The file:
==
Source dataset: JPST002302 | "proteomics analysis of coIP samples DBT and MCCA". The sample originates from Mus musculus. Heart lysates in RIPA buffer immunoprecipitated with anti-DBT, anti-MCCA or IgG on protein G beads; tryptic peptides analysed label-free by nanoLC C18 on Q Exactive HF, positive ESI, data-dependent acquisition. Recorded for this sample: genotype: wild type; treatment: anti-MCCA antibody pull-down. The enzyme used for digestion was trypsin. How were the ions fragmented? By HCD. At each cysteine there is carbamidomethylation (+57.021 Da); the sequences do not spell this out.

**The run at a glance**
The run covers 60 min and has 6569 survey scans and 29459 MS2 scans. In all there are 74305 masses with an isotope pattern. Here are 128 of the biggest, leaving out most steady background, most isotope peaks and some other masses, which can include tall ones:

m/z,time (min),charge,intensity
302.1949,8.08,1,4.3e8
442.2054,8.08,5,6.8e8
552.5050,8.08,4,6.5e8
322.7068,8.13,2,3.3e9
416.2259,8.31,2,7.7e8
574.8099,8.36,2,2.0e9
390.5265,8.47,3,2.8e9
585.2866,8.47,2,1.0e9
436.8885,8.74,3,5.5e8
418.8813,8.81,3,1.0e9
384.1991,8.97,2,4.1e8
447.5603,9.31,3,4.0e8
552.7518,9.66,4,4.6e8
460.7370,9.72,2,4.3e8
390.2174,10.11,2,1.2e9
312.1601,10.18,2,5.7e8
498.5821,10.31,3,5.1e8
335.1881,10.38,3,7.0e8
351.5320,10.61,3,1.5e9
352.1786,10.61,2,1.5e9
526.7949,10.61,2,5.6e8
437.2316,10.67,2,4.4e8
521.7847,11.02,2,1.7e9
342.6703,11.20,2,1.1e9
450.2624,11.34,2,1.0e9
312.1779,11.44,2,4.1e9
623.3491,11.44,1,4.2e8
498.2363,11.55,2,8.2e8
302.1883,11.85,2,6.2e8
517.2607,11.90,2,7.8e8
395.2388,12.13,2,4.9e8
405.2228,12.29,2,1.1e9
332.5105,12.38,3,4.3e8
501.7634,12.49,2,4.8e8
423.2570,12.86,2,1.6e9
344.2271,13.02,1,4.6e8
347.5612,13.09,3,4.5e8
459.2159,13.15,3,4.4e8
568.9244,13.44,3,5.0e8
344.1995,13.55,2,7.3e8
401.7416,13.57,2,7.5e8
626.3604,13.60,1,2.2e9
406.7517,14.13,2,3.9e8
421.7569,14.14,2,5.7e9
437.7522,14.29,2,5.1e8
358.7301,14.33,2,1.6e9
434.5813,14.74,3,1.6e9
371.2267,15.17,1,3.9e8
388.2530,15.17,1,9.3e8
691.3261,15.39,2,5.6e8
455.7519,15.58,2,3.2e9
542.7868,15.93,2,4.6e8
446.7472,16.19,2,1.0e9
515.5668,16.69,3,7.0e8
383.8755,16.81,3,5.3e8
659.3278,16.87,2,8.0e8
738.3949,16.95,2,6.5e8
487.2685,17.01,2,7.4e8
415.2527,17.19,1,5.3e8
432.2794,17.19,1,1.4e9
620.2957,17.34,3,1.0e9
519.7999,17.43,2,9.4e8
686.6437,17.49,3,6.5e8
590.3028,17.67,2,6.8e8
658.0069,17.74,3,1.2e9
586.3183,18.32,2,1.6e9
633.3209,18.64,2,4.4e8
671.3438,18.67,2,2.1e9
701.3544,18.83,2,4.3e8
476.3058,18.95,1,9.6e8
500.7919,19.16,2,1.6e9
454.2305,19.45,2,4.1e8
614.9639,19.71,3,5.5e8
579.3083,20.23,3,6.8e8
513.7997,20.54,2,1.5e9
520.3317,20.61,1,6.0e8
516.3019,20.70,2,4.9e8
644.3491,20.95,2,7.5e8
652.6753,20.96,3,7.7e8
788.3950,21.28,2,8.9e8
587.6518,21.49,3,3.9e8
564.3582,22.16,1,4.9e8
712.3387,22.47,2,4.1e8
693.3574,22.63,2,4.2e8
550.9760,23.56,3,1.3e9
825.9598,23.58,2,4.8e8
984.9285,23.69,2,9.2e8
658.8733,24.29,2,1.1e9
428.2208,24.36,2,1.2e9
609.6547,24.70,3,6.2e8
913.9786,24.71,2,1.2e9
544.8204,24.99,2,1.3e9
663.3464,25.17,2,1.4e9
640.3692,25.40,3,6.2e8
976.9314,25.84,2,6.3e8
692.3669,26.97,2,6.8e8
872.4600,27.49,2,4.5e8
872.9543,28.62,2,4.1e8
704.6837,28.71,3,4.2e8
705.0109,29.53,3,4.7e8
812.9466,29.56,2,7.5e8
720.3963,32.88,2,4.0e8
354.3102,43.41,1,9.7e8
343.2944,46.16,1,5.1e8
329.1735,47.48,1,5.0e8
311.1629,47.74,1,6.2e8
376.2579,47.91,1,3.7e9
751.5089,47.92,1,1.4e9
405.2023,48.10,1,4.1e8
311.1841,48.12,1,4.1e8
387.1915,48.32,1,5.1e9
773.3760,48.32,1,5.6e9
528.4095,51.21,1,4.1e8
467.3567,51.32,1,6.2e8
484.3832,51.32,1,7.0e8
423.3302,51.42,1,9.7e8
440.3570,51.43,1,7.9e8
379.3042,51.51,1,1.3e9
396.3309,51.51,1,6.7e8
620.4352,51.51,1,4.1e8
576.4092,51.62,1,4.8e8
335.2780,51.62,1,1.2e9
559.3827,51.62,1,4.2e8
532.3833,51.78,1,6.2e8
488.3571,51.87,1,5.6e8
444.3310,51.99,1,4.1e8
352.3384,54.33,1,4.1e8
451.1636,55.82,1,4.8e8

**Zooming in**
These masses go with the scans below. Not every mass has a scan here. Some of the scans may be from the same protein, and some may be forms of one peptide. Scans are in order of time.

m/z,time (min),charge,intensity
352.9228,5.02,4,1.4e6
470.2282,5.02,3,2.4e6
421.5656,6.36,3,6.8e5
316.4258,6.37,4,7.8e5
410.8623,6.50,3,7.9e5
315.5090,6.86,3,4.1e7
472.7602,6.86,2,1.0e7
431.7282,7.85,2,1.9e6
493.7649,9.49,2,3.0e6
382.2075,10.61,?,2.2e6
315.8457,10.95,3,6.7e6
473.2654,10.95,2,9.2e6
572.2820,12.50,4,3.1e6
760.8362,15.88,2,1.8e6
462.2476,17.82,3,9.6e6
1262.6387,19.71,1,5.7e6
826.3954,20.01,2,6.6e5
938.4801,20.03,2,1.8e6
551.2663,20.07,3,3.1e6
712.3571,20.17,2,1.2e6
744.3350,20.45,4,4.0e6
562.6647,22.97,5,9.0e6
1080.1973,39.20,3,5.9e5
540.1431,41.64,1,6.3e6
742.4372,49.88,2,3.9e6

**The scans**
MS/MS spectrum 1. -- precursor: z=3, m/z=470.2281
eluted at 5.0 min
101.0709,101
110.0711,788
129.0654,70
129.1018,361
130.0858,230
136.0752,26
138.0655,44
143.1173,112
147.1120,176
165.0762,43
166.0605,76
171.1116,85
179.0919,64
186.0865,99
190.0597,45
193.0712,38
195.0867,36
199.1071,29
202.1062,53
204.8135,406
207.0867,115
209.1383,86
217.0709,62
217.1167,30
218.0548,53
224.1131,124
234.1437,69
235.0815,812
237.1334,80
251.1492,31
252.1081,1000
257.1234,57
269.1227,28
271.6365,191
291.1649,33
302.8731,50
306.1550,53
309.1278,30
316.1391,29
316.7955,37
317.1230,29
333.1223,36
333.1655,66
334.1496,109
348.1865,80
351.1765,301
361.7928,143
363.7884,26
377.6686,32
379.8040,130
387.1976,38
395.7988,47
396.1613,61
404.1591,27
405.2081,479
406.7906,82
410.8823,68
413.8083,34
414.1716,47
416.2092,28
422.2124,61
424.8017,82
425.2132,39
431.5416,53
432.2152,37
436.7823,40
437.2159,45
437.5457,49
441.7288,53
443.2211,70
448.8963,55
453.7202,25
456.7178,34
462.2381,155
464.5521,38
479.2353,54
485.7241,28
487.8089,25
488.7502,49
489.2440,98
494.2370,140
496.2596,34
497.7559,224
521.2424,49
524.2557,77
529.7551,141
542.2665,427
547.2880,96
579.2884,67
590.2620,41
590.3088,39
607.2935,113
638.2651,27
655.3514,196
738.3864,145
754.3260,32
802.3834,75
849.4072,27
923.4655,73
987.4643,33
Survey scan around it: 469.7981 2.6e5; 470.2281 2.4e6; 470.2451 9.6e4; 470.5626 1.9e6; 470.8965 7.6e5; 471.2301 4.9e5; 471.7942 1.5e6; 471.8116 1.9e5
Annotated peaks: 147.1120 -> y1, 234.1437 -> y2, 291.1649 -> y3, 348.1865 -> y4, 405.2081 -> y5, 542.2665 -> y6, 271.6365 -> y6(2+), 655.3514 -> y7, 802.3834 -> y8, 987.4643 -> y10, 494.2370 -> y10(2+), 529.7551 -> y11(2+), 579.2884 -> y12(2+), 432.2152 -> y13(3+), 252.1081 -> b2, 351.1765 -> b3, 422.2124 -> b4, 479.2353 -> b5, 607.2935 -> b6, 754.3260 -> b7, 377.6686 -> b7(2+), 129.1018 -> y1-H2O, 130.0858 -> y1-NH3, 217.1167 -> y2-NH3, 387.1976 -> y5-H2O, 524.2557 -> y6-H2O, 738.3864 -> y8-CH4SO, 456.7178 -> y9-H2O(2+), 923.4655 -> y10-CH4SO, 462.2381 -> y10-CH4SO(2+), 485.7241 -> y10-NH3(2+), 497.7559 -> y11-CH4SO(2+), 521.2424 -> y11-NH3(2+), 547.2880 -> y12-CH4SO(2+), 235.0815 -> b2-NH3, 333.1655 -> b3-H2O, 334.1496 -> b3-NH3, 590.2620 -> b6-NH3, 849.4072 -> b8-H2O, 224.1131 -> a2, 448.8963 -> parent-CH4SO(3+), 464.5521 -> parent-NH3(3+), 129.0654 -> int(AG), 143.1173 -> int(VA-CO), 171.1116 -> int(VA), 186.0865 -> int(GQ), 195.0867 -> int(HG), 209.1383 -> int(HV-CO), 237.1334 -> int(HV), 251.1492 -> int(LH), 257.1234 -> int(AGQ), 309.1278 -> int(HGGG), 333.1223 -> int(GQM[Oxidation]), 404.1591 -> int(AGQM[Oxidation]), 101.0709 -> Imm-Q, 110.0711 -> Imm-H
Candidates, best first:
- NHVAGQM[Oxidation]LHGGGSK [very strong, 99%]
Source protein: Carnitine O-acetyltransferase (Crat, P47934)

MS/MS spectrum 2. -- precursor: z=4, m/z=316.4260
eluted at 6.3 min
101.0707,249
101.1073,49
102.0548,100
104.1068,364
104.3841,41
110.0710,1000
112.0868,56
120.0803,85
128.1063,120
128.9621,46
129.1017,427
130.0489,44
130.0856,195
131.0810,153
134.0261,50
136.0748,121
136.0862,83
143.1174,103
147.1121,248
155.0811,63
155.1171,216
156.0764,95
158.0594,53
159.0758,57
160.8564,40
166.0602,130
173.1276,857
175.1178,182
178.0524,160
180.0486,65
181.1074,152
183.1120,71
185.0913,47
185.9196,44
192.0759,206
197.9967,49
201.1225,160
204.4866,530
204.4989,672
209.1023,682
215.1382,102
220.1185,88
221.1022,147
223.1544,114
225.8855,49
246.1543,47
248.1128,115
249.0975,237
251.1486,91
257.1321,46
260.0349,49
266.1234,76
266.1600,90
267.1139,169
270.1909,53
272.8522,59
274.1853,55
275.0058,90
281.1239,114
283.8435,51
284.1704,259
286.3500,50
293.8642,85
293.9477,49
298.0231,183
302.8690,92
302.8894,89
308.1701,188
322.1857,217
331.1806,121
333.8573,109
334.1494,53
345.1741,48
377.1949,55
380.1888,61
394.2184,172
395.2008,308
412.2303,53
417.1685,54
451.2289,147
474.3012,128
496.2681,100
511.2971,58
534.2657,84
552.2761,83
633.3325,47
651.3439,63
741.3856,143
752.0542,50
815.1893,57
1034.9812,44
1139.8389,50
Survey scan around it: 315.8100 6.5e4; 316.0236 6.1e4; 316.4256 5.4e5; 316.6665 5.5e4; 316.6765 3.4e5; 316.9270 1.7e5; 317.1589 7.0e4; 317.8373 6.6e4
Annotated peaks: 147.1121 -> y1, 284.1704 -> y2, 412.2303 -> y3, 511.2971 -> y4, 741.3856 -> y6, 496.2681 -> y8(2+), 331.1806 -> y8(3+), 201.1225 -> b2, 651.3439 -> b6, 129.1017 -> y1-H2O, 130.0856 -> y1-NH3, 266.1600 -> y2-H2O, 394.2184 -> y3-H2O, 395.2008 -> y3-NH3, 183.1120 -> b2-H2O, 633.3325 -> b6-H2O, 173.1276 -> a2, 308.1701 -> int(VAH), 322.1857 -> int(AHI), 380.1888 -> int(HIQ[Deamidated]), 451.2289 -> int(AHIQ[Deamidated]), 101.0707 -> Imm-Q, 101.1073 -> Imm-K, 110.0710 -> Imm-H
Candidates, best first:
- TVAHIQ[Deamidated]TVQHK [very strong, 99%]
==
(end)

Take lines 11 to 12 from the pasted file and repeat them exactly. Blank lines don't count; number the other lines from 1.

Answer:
390.5265,8.47,3,2.8e9
585.2866,8.47,2,1.0e9